Mandatory Provident Fund Schemes and Occupational Retirement Schemes
By the Inland Revenue (Amendment) (No. 2) Ordinance 2019, the following entities are removed from the list of non-reporting financial institutions:
- Mandatory provident fund scheme registered under the Mandatory Provident Fund Schemes Ordinance (Cap. 485) (MPF scheme);
- Occupational retirement scheme registered under the Occupational Retirement Schemes Ordinance (Cap. 426) (ORSO scheme);
- Pooling agreement as defined by section 2(4) of the Occupational Retirement Schemes Ordinance (Cap. 426) that only applies to 2 or more participating ORSO schemes (Pooling agreement); and
- Approved pooled investment fund as defined by section 2 of the Mandatory Provident Fund Schemes (General) Regulation (Cap. 485 sub. leg. A), in which only either or both of the following schemes are invested (APIF) –
- MPF schemes;
- ORSO schemes.
The amendments will take effect from 1 January 2020. In other words, those MPF schemes, ORSO schemes, pooling agreements and APIFs that fall within the definition of a reporting financial institution will not be exempt from performing the obligations under Part 8A of the Inland Revenue Ordinance from 1 January 2020. For more details about reporting financial institution, please refer to Chapter 3 of the Guidance for Financial Institutions.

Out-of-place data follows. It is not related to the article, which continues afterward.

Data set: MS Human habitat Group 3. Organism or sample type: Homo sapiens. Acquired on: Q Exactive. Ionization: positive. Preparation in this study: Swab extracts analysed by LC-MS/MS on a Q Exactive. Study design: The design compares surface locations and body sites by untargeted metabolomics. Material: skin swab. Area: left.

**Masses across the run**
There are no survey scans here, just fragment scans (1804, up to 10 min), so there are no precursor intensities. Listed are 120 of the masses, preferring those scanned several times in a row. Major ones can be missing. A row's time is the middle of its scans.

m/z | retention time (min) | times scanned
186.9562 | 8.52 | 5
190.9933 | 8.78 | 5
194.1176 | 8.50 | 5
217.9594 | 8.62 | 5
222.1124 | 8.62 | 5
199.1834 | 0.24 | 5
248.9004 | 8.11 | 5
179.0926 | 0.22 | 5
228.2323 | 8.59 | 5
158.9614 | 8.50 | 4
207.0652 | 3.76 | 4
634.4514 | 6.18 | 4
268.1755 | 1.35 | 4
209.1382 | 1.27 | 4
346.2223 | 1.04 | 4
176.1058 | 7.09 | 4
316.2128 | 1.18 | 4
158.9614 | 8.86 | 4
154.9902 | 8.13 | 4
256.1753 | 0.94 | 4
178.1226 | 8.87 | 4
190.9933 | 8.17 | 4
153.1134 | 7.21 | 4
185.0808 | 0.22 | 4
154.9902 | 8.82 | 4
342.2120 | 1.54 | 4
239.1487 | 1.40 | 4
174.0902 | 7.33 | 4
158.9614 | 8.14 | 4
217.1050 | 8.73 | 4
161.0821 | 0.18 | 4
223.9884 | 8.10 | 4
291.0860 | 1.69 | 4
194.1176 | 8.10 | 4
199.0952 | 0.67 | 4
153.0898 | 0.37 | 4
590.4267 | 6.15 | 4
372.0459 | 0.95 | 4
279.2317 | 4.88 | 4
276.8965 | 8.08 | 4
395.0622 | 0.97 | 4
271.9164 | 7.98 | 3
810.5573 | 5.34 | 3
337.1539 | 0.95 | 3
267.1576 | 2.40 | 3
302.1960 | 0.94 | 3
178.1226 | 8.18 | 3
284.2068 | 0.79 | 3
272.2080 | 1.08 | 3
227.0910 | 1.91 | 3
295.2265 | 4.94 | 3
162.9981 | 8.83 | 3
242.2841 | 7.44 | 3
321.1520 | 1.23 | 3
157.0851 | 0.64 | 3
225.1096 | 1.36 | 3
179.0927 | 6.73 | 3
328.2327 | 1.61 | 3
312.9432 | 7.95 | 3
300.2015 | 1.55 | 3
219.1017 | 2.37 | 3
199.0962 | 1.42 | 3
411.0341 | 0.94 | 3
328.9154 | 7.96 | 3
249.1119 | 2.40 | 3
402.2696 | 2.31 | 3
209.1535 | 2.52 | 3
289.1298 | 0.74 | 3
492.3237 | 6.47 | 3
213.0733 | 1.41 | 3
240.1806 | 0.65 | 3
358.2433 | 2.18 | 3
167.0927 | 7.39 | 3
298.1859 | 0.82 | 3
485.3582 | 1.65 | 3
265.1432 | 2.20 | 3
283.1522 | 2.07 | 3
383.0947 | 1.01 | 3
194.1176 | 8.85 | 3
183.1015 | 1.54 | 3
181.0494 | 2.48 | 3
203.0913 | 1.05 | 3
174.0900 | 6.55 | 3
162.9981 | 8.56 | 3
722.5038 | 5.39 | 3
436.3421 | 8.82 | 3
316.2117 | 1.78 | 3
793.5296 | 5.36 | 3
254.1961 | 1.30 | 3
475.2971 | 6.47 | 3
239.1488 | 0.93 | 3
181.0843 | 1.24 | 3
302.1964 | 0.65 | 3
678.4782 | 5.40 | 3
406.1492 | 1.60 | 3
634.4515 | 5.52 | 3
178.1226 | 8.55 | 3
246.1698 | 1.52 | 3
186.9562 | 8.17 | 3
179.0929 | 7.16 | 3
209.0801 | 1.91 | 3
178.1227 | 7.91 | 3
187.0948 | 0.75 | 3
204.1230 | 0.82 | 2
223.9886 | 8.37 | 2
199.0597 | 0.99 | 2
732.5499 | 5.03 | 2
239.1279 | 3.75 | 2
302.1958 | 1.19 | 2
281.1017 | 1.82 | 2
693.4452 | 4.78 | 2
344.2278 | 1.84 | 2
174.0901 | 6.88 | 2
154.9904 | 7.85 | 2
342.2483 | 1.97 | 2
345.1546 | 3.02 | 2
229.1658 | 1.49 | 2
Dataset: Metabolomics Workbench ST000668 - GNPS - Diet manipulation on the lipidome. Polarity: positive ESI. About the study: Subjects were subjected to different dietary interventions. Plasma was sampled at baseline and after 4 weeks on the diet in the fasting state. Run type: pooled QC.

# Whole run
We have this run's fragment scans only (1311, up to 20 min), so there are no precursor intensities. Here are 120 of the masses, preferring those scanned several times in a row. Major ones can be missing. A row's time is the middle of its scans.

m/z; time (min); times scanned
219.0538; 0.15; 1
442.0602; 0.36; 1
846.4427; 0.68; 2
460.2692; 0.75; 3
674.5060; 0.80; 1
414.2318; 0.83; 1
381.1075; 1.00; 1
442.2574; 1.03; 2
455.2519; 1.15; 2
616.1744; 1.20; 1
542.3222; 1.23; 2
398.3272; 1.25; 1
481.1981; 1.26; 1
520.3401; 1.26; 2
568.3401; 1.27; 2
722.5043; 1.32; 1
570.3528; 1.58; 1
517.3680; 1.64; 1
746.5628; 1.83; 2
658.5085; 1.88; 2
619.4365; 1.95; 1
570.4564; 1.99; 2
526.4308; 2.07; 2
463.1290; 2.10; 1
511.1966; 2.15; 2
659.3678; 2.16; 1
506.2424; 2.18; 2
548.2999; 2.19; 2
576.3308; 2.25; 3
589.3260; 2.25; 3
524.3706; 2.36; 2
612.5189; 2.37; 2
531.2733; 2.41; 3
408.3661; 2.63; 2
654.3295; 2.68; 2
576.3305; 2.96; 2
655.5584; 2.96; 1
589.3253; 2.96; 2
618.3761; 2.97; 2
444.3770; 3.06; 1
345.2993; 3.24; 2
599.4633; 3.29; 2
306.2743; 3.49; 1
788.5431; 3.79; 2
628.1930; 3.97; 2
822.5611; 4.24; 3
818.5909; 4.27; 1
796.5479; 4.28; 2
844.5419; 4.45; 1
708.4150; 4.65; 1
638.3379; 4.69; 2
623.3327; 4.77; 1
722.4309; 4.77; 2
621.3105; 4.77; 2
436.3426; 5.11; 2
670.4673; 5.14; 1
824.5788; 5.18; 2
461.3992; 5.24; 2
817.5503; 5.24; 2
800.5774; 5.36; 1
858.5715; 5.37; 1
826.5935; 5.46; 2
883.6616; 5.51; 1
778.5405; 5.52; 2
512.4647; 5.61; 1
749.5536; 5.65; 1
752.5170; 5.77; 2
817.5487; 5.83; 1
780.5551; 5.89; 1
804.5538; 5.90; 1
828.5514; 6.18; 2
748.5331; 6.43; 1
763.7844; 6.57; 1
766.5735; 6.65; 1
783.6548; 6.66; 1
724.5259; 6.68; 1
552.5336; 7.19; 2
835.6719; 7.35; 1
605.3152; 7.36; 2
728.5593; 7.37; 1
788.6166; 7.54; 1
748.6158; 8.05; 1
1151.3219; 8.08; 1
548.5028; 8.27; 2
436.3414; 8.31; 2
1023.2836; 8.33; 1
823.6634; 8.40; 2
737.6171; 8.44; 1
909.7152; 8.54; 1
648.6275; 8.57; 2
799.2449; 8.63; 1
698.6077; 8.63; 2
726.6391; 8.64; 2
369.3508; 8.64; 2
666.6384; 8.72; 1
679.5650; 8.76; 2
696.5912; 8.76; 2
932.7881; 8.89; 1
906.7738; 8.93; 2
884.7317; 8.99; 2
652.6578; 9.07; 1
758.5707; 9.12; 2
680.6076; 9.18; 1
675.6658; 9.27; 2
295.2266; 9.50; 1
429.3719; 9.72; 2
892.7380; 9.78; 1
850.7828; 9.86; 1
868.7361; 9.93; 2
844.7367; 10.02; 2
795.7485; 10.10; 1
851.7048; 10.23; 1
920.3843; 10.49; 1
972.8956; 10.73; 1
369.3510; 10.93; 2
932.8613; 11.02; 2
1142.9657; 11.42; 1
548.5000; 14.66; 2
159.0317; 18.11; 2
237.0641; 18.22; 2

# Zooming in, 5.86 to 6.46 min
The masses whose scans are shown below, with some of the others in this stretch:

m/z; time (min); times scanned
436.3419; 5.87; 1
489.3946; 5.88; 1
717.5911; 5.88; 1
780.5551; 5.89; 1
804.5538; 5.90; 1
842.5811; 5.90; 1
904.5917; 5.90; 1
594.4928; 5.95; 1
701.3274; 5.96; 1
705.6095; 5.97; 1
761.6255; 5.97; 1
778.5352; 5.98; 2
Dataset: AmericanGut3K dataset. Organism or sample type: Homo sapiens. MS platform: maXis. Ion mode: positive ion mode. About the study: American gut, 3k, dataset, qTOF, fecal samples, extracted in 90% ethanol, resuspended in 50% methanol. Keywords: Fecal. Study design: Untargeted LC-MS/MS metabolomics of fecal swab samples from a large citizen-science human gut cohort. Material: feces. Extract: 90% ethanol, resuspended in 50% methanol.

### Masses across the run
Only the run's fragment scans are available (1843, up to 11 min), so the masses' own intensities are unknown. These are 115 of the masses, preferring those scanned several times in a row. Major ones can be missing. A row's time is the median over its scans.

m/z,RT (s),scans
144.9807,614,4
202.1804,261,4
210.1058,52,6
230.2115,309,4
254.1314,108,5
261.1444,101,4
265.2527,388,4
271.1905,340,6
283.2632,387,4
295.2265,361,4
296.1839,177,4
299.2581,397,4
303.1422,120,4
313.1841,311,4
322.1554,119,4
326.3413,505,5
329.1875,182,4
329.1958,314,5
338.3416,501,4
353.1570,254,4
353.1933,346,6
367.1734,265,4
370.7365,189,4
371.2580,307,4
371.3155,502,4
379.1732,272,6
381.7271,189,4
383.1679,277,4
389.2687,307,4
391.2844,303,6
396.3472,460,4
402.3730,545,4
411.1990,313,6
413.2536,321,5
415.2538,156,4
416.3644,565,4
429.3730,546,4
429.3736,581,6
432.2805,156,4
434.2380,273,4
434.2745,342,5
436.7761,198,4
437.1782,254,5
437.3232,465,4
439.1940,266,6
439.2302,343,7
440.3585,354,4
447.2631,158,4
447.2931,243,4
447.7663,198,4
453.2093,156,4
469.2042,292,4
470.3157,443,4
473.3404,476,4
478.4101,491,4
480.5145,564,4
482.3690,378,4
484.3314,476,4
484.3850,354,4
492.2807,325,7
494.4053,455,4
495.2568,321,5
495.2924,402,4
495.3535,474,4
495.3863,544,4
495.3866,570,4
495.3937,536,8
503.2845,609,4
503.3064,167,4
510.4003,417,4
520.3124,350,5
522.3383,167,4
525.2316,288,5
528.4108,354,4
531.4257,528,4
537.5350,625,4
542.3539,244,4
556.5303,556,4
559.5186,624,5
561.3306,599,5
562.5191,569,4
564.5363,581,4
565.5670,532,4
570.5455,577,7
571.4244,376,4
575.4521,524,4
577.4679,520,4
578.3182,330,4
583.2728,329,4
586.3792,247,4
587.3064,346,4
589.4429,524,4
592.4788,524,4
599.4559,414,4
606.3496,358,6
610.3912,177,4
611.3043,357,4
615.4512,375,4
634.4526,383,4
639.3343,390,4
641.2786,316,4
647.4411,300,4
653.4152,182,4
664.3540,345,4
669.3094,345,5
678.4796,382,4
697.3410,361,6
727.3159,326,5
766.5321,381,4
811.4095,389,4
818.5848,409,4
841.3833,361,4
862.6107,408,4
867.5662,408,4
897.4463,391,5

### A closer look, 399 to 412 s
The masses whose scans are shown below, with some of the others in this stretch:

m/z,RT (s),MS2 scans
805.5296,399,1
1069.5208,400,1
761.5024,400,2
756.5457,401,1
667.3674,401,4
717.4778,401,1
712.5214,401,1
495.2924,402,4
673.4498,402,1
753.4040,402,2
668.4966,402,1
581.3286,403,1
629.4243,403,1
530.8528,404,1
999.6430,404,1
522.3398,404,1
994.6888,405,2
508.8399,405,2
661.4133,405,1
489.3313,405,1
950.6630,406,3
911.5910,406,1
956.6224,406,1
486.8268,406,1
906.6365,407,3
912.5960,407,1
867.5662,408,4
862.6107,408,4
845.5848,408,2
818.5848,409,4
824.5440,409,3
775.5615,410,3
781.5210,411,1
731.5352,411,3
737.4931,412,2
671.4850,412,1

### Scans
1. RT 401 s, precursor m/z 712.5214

An investment entity is treated as a financial institution, which specifically includes:
- A collective investment scheme authorized under the Securities and Futures Ordinance (Cap. 571).
- An entity that primarily conducts as its business one or more of the following activities or operations for its customers –
- trading in –
- money market instruments, including cheques, bills, certificates of deposit, and derivatives;
- foreign exchange;
- exchange, interest rate and index instruments;
- transferable securities; or
- commodity futures;
- individual and collective portfolio management;
- otherwise investing, administering, or managing financial assets or money on behalf of other entity or individual.
- An entity that is managed by a financial institution; and whose gross income is primarily attributable to investing, reinvesting, or trading in financial assets.
MPF schemes, ORSO schemes, pooling agreements or APIFs falling within the definition of investment entity will be financial institutions. Apart from an authorized scheme under the Securities and Futures Ordinance that is specifically defined as an investment entity, a scheme / agreement will also be treated as an investment entity if it primarily conducts as a business investment activities or operations for its customers; or derives its gross income primarily from investing, reinvesting or trading in financial assets, and is managed by a financial institution.
In the context of an investment entity, the key element of the term “customer” is that the investment entity (e.g. an ORSO scheme) would need to manage the investments for unrelated investors, typically against a fee or a premium. Since the contributions from the employer and employees (if applicable) under an ORSO scheme are managed for the benefit of the employees against the payment of management fees, the employees would be customers in this particular setting. As an ORSO scheme primarily conducts investment activities or operations for the employees enrolled in the scheme, the scheme would be an investment entity even if it is not managed by a financial institution.